Stephen Fry, sometimes referred to as one of the UK’s ‘national treasures’, has always been one for speaking his mind, even if this entails offending people. As a champion of free speech, it is at the very least admirable that he is a man who puts this principle into practice. However, beyond his roles as an actor and public intellectual, he is also a key player in the campaign for raising awareness about mental illness, and happens to serve as the president of Mind, a charity focused on mental well-being. And as if this responsibility wasn’t enough, the well-known fact of his struggles with manic depression, commonly known as bipolar disorder, should have been more than enough to have made Fry think twice about his choice of lexis when approaching the issue of sexual abuse on a US talk show, The Rubin Report, perhaps doing so a little more tactfully.
Whilst much of the response on social media appears to have disregarded Fry’s comments within the context of a more extensive discussion on free speech, Fry’s claims that victims of sexual abuse should refrain from their ‘self-pity’ and ‘grow up’ didn’t do him any favours, instead conveying a lack of consideration towards the damaging impact such abuse can have on a person’s mental health, not least how lasting such damage can be.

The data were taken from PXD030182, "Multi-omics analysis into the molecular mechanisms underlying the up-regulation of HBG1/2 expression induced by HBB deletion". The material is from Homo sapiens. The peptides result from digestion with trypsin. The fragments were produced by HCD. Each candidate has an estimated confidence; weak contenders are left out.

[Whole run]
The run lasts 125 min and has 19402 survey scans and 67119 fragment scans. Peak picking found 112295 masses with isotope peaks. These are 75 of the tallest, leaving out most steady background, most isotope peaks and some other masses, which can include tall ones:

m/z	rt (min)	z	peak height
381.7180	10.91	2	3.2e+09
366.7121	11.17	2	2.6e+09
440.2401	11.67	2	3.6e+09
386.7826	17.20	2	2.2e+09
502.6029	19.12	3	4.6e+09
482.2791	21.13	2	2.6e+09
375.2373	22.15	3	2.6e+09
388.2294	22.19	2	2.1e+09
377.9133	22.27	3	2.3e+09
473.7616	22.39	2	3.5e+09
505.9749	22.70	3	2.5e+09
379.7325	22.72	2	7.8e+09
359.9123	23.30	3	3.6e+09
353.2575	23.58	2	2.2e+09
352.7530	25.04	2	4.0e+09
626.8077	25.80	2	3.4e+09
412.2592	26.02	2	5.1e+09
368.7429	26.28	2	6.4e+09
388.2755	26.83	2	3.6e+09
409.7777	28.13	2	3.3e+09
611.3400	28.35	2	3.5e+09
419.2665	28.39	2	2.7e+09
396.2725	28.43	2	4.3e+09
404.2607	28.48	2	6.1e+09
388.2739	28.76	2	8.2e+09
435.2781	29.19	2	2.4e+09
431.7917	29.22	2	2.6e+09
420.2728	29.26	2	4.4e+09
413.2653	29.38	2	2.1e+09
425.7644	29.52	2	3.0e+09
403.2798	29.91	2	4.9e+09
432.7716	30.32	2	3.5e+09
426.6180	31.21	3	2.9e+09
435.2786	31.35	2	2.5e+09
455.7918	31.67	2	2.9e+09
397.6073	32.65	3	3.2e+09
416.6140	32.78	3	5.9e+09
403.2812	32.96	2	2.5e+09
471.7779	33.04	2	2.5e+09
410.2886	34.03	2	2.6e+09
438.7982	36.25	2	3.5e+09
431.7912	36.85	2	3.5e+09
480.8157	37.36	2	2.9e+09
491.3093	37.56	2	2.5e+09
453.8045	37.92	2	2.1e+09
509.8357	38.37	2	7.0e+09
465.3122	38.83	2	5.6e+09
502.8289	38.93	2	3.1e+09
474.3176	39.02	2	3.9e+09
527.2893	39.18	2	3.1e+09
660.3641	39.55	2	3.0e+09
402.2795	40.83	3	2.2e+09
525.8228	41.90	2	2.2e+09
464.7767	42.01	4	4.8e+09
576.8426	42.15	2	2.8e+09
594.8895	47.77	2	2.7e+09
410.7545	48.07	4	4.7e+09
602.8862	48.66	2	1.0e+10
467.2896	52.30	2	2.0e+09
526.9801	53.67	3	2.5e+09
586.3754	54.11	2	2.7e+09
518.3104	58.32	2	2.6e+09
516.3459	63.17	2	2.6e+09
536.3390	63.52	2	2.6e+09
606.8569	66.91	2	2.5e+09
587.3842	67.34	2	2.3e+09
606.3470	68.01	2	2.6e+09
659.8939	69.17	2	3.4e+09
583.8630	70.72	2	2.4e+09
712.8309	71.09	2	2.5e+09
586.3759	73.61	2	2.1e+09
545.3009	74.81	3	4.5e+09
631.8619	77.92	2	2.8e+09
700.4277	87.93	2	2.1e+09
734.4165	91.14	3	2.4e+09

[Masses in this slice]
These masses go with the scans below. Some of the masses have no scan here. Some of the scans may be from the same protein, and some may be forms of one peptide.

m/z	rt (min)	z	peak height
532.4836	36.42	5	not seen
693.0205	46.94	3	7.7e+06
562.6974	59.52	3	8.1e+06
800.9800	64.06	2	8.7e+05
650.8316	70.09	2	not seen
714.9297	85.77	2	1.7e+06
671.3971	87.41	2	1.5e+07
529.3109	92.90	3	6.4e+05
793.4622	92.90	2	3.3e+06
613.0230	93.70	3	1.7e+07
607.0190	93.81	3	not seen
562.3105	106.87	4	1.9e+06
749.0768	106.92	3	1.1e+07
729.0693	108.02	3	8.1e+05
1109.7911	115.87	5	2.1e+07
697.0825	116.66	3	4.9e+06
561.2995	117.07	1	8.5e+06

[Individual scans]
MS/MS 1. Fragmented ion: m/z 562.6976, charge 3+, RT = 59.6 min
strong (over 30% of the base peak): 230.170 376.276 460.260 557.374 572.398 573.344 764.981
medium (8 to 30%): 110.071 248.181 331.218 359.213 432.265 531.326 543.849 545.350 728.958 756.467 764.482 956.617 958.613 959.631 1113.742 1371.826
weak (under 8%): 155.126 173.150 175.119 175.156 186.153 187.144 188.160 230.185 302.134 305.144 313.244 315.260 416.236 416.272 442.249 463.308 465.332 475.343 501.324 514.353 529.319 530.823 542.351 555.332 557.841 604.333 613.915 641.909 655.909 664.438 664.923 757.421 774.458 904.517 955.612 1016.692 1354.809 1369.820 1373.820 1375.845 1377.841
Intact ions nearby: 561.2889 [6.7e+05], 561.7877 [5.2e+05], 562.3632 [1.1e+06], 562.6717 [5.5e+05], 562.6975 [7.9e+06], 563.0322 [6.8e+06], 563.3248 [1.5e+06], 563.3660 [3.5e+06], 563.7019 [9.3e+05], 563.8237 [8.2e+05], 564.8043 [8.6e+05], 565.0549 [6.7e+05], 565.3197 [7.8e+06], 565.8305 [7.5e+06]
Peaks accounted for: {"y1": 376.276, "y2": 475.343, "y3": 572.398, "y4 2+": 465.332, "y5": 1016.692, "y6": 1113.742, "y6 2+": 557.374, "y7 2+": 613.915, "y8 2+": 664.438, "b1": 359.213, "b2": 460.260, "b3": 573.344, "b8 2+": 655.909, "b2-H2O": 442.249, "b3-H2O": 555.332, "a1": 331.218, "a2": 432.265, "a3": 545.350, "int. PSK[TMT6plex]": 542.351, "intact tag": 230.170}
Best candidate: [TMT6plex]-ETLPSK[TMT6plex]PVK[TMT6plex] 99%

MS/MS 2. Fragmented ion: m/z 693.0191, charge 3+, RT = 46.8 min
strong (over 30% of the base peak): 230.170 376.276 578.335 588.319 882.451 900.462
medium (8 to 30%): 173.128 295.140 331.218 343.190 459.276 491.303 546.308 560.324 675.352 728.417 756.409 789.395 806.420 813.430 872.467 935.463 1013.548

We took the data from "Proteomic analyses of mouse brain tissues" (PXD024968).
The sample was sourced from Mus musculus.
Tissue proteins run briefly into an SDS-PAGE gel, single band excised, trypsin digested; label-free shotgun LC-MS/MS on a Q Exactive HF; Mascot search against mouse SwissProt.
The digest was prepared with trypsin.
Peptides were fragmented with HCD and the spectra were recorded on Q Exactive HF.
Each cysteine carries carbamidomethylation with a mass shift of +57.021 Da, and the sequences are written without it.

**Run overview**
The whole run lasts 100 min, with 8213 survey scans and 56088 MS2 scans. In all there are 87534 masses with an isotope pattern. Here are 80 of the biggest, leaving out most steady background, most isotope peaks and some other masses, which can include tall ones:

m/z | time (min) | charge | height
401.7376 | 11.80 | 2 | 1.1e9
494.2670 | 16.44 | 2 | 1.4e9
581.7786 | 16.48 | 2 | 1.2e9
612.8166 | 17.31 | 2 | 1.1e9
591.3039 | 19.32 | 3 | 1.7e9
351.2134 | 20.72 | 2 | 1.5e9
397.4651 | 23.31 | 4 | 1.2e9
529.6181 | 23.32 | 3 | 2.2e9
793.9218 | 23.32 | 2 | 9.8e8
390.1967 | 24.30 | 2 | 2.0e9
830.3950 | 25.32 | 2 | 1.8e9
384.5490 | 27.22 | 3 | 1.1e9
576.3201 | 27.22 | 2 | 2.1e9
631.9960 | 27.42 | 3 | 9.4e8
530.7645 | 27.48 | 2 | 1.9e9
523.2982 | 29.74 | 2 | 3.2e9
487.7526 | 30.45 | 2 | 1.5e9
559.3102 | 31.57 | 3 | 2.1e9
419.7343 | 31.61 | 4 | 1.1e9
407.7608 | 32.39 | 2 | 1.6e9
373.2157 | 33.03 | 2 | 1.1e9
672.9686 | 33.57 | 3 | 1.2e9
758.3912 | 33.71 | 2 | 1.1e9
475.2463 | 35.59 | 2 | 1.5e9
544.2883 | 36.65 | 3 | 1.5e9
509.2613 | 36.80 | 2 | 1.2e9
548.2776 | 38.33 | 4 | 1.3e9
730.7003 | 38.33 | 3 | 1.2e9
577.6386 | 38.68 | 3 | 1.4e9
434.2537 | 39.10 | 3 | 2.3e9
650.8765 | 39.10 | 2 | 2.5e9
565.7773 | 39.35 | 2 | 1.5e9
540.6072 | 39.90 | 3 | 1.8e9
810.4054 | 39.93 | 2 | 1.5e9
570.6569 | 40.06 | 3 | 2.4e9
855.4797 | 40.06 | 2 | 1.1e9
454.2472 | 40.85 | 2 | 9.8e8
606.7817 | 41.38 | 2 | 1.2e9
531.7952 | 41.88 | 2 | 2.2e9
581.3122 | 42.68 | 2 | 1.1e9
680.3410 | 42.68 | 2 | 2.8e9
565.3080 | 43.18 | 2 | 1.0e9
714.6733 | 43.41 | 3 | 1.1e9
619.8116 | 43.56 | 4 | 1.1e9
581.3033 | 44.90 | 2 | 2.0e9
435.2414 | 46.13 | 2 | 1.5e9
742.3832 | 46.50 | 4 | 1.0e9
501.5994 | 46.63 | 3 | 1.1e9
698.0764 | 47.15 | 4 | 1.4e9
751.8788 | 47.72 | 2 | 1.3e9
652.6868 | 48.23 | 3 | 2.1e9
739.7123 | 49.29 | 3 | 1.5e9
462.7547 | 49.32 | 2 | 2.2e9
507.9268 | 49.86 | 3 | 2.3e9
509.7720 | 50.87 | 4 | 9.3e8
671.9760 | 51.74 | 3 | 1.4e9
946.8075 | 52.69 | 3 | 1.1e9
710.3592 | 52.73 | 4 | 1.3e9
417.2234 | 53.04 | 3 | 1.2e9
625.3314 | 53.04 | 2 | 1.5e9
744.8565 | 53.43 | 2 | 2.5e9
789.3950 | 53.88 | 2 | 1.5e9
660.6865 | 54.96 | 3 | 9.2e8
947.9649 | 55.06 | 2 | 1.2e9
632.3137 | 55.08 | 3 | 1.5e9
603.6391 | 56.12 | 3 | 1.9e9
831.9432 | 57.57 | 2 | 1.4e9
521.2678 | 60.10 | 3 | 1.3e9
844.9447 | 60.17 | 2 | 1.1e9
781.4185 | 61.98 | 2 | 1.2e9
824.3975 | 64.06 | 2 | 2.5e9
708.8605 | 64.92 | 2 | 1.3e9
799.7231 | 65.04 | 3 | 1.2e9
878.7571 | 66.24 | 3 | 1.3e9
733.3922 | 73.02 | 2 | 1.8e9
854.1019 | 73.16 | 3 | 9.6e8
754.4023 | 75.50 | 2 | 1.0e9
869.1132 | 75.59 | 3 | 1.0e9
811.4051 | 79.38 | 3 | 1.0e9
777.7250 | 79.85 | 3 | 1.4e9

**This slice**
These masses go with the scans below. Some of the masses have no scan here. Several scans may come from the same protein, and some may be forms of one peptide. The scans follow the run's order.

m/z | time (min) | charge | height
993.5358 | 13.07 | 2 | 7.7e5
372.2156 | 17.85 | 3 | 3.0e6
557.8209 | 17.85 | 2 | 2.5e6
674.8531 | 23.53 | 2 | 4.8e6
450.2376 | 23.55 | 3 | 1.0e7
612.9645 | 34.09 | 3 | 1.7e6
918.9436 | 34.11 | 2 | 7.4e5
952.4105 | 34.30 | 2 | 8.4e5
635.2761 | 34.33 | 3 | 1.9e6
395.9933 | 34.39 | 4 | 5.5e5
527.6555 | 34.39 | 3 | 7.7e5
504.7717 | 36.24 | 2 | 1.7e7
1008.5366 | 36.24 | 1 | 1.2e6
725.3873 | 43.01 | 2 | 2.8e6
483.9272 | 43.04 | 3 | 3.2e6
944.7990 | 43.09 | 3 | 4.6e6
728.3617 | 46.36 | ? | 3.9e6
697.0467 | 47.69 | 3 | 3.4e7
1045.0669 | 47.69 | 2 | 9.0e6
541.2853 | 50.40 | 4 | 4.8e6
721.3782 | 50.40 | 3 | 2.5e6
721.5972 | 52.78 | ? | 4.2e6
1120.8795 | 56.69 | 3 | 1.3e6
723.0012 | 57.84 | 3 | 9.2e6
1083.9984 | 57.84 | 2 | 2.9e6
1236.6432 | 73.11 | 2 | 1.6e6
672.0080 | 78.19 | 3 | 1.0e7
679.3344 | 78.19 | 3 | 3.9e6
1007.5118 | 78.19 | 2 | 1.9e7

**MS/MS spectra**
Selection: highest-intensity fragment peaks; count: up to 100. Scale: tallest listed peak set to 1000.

Before reaching a verdict on where Fry has gone wrong, it is first necessary to look at the context of Fry’s overall discussion with US talk show host, Dave Rubin. Prior to the comments regarding sexual abuse being made, the two men were discussing free speech and censorship, with Fry adding that many plays contain unsavoury themes, including rape, and that these are ‘…terrible things and they have to be thought about, clearly, but if you say you can’t watch this play, you can’t watch Titus Andronicus, or you can’t read it in a Shakespeare class, or you can’t read Macbeth because it’s got children being killed in it…’ The overall point here is that it is against free speech to start banning works of art, particularly some of the greatest works of literature the English language has to offer, on the sole basis that it might upset some people. Whilst certain themes might resonate with people in a way that makes them uncomfortable, this does not warrant banning the works in question. And, if anything, such actions would shut down any hopes of having a dialogue about these issues, including that of sexual abuse.
Fry has since apologised for his comments on victims of sexual abuse, stating that, ‘I of course apologise unreservedly for hurting feelings the way I did.’ To claim that sexual abuse victims are ‘self-pitying’ is not going to help these victims. Healing from sexual abuse takes a long time and it is understandable that self-pity can, and has, become a problem for some of those affected. But scolding these people for their fragility in the face of this issue is not going to help them; supporting them and trying to understand them is the first step in helping them move on. Unfortunately, Fry didn’t make it apparent that he’d considered this when he made the remarks, but it would seem that ultimately he is aware of this. Meanwhile, however, the damage caused by such acts of abuse must not prevent us from exploring and discussing the issues at hand, even if some people can’t sit through a performance that tackles them head-on.
Image courtesy of Bafta/Whizz Kidd Entertainment/BBC